FALLUJAH, Iraq – Marines with 1st Battalion, 4th Marine Regiment, Regimental Combat Team 1, handed over control of several forward operating bases and combat outposts in the city of Fallujah, Iraq, to Iraqi Security Forces Jan. 1.

The turnover is concurrent with U.S. plans to begin drawing down forces in Iraq throughout the next three years.

During a media round table at the Pentagon Briefing Room in Arlington, Va., December 2, 2008, Secretary of Defense Robert Gates said service members should be out of populated areas in the country by the end of June 2009.

“We will confront or have a different kind of situation, in Iraq, at the end of June 2009 than we would have thought perhaps in June of 2008,” he said at the meeting. “And I think that the commanders are already looking at what the implications of that are, in terms of the potential for accelerating the drawdown and in terms of how we meet our obligations to the Iraqis.”

1st Battalion, 4th Marines, is among several battalions in al Anbar leading the way to tear down, demilitarize or turn over bases and outposts to Iraqi Security Forces.

The battalion has consolidated its forces into centralized locations and is currently only keeping a small number of its forces in the city.

Lt. Col. Chris Hastings, the battalion’s commanding officer, said his Marines will continue to maintain a presence in their area of operations, but they are minimizing their movements through the cities.

Marines conducting security patrols in Fallujah have already started minimizing their presence, and new considerations have been put in place for travel and daily routines in other cities, Hastings said.

Iraqi Security Forces has the lead on security and protecting the citizens living in Fallujah, and they conduct their own security operations without the aid of Coalition forces, he said.

“This is just one more step that we have taken towards seeing a sovereign, democratic and free Iraq,” said Hastings. “I have seen what the ISF are capable of doing, and I know that they will continue to do great things as they conduct their own operations, search for weapons caches and continue following the rule of law.”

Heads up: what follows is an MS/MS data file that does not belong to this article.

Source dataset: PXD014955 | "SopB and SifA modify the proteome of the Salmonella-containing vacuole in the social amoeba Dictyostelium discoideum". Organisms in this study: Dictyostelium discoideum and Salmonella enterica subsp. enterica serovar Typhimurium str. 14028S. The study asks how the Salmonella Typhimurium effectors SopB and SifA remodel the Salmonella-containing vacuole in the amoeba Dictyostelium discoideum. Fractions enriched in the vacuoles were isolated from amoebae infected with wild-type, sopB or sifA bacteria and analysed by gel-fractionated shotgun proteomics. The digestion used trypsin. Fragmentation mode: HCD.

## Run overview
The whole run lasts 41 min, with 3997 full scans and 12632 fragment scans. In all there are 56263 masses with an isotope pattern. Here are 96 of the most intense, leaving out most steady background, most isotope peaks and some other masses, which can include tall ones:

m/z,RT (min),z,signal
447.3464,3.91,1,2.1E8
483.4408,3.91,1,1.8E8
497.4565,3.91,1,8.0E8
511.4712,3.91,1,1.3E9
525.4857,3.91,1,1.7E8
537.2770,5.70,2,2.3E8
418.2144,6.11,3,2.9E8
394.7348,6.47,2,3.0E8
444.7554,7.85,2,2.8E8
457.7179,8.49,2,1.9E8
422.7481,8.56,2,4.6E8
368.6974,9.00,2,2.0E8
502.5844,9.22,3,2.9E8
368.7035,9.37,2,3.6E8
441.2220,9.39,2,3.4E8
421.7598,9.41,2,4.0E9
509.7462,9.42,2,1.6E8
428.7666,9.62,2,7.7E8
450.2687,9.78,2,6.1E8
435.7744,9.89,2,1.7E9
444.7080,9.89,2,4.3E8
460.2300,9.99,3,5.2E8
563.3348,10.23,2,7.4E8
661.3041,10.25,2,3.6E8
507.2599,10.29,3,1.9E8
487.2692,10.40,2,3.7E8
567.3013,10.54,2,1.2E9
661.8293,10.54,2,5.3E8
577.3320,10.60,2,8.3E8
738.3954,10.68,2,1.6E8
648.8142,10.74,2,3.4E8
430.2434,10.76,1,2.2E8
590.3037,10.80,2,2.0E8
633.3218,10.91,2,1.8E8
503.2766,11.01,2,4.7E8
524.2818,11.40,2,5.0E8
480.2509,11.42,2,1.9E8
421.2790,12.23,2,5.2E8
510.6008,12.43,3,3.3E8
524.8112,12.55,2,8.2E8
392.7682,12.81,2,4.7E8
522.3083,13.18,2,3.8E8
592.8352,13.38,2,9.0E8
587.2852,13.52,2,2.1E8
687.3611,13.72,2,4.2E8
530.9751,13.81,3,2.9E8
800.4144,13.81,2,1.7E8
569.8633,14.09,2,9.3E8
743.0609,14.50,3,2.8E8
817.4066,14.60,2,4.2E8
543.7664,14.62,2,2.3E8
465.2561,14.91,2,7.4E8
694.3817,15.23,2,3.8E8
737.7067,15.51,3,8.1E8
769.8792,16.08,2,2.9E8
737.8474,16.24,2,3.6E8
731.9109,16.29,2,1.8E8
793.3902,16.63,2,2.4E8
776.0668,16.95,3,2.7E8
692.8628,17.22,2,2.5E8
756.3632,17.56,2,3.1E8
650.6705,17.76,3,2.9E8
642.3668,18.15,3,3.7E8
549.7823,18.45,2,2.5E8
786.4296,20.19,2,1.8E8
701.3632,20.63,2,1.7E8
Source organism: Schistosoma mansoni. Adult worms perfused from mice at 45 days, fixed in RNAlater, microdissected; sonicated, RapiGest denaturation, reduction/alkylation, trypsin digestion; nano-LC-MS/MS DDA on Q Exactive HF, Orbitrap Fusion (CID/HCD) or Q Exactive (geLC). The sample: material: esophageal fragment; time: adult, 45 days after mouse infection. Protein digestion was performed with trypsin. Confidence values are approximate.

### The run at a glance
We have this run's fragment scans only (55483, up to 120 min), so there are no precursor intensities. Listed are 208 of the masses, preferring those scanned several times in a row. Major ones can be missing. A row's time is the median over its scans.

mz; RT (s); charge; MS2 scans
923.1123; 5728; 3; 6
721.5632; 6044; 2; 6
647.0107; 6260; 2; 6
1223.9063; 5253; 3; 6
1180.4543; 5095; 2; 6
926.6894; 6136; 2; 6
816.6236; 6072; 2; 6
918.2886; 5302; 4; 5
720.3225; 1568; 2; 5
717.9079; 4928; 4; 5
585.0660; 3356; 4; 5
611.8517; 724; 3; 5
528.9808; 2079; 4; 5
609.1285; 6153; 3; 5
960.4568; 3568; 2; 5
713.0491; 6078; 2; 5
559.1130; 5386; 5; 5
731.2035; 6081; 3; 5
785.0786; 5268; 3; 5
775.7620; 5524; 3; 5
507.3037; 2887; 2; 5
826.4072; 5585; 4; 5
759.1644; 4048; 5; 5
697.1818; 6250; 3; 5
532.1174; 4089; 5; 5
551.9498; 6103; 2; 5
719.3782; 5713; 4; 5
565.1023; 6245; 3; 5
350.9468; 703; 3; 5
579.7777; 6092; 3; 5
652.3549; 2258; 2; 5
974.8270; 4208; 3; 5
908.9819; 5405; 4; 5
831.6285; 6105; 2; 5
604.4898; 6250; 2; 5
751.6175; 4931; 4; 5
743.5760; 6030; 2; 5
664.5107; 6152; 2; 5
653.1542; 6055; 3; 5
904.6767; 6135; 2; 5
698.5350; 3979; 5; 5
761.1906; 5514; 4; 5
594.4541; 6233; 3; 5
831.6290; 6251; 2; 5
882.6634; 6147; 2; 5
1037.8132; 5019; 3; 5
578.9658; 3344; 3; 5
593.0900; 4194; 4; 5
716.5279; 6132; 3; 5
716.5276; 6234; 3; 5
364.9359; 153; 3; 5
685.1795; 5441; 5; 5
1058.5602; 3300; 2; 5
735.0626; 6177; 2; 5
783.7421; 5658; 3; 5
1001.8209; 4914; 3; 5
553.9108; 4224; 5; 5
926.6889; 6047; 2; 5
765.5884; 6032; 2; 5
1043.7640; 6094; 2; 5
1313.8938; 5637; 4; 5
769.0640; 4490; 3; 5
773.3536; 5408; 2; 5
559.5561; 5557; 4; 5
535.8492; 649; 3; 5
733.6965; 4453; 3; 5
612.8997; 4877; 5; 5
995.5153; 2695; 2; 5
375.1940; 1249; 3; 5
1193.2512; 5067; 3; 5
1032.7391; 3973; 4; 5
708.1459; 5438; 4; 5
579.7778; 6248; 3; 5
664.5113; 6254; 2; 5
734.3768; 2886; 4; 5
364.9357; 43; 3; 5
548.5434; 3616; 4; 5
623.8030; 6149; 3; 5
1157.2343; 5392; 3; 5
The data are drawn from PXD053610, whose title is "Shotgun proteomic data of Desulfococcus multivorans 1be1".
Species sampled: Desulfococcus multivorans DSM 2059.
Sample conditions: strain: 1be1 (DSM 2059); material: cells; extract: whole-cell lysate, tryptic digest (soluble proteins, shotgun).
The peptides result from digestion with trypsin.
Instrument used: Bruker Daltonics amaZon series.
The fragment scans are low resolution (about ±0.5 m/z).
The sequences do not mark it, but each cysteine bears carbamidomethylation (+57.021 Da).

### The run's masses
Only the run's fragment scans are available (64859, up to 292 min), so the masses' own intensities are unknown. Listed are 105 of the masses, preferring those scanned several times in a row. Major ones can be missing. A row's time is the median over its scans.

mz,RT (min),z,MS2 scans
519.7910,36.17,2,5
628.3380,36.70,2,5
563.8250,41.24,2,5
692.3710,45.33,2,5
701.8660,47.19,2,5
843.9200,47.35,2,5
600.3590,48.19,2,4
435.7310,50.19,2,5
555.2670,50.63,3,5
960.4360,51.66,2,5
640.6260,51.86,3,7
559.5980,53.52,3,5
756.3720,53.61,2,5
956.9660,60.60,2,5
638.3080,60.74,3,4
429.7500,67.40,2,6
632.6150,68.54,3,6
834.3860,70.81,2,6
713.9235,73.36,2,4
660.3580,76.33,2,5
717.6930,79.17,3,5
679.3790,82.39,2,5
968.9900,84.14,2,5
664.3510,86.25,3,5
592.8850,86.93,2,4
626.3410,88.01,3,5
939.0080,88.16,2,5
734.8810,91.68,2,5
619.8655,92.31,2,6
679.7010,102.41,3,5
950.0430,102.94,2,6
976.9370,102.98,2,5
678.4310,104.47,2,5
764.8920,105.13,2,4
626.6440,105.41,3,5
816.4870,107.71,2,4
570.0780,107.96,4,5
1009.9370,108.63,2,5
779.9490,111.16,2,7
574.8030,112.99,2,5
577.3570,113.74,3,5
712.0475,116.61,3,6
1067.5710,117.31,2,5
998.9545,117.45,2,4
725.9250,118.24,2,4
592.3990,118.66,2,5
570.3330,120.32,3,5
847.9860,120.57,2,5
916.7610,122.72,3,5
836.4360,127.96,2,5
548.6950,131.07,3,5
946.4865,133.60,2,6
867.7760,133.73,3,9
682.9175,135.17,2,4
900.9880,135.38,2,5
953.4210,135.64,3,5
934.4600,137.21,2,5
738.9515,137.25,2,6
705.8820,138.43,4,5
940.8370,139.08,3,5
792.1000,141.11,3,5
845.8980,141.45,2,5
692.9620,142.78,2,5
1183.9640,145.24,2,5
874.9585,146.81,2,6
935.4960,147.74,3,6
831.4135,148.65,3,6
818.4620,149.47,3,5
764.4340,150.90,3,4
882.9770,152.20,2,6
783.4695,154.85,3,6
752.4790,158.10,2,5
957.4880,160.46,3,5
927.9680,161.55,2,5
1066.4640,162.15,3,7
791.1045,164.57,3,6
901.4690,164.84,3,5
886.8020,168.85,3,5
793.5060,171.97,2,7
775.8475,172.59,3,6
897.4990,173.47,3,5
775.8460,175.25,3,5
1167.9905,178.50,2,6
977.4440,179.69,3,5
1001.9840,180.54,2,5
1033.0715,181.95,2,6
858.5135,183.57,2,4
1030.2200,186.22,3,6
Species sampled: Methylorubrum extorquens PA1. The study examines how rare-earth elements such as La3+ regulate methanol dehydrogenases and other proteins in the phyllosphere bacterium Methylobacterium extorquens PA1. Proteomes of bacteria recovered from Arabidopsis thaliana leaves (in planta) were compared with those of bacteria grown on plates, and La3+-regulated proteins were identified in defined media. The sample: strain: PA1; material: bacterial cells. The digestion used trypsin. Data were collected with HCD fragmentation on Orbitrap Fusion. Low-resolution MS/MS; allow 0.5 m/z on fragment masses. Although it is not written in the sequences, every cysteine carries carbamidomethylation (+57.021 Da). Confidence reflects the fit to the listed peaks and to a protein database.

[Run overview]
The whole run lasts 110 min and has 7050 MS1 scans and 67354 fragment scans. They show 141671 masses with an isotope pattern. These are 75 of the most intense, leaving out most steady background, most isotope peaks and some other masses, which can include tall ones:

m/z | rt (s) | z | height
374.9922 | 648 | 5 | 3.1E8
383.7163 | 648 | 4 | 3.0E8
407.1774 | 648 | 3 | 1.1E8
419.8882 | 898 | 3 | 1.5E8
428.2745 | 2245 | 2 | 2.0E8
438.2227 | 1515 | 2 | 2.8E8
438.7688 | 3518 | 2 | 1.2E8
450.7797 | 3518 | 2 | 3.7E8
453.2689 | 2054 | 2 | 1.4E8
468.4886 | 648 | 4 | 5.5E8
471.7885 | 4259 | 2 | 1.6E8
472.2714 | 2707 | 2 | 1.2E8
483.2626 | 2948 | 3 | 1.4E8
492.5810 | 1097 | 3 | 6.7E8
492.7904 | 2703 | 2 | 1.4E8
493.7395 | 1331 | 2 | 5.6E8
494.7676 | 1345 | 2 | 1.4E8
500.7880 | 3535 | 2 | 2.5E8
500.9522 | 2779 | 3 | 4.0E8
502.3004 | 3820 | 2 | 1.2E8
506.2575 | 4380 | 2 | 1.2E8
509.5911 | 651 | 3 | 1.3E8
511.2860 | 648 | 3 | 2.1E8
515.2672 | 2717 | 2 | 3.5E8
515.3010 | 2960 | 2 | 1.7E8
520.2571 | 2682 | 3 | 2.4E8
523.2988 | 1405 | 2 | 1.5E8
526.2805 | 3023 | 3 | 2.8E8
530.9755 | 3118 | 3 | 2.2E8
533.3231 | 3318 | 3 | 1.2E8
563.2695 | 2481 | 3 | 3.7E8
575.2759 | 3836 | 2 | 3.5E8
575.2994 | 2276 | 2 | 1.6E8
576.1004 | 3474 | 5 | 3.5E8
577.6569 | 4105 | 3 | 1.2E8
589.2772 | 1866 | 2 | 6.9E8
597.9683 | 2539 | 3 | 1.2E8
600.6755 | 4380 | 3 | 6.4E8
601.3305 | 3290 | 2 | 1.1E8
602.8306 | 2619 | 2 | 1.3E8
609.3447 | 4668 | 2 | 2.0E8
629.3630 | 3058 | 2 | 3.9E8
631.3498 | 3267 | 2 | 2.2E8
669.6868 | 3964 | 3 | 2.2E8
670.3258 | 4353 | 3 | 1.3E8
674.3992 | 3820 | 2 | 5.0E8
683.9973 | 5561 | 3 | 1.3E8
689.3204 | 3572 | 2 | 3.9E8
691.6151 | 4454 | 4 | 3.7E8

Hastings said his Marines are continuing readiness training and remain on the alert in the event that their help is requested by ISF.

“We will be ready to respond to incidents should they occur and also when we are requested for support,” said Hastings.

Wednesday, January 7, 2009

A different approach to healthcare

Photos and story by Lance Cpl. Achilles Tsantarliotis

KARMAH, Iraq (December 27, 2008) – Marines and sailors with Task Force 1st Battalion, 3rd Marine Regiment, Regimental Combat Team 1, conducted a “health fair” combined medical engagement in the Sitcher area of Karmah, Iraq, Dec. 27.

Roughly 300 Karmah citizens attended the CME to learn basic, preventive healthcare.

Navy Lt. Richard Ellis, the 33-year-old battalion surgeon from Panama City, with 1st Bn., 3rd Marines, said CMEs traditionally facilitated engagements between Iraqi physicians and people without healthcare capabilities and to distribute basic medications to people in need.

As Iraq increases its local healthcare capabilities, service members have begun to focus their efforts toward educating the local populace.

“No matter how many physicians or clinics Karmah has, we need to educate the people in order for long term success,” Ellis said. “When we gave them medicine, there was no real, long-term benefit. The new approach to [CMEs] is a grassroots effort in the most preventive level of healthcare. It’s going to help overall healthcare in Karmah drastically.”

During the CME, service members demonstrated how to effectively combat the spread of easily avoidable common illnesses and methods to improve Iraqis’ overall well-being. They also stressed the importance of avoiding explosives, wild animals and polluted water supplies.

Focusing on basic preventive healthcare advances Iraq’s medical system by reducing avoidable illnesses and it promotes a more efficient healthcare service in the area, said Ellis.

Service members are hoping their new focus of educating Karmah’s citizens in preventive medicine will broaden the medical system by preventing unnecessary hospital visits, simultaneously reducing strain on local health clinics in Iraq as it becomes increasingly capable of providing for its citizens.

A contributing factor in Karmah’s overall development is proper healthcare, said Lt. Jacob Gray, a 26-year-old operations officer from Essex, Vt., with Company C, 1st Bn., 3rd Marines.

“We’re trying to teach them how to become self-sufficient – vice just giving them the goods,” Gray said. “It’s a necessity for a country to grow economically and improve overall quality of life.”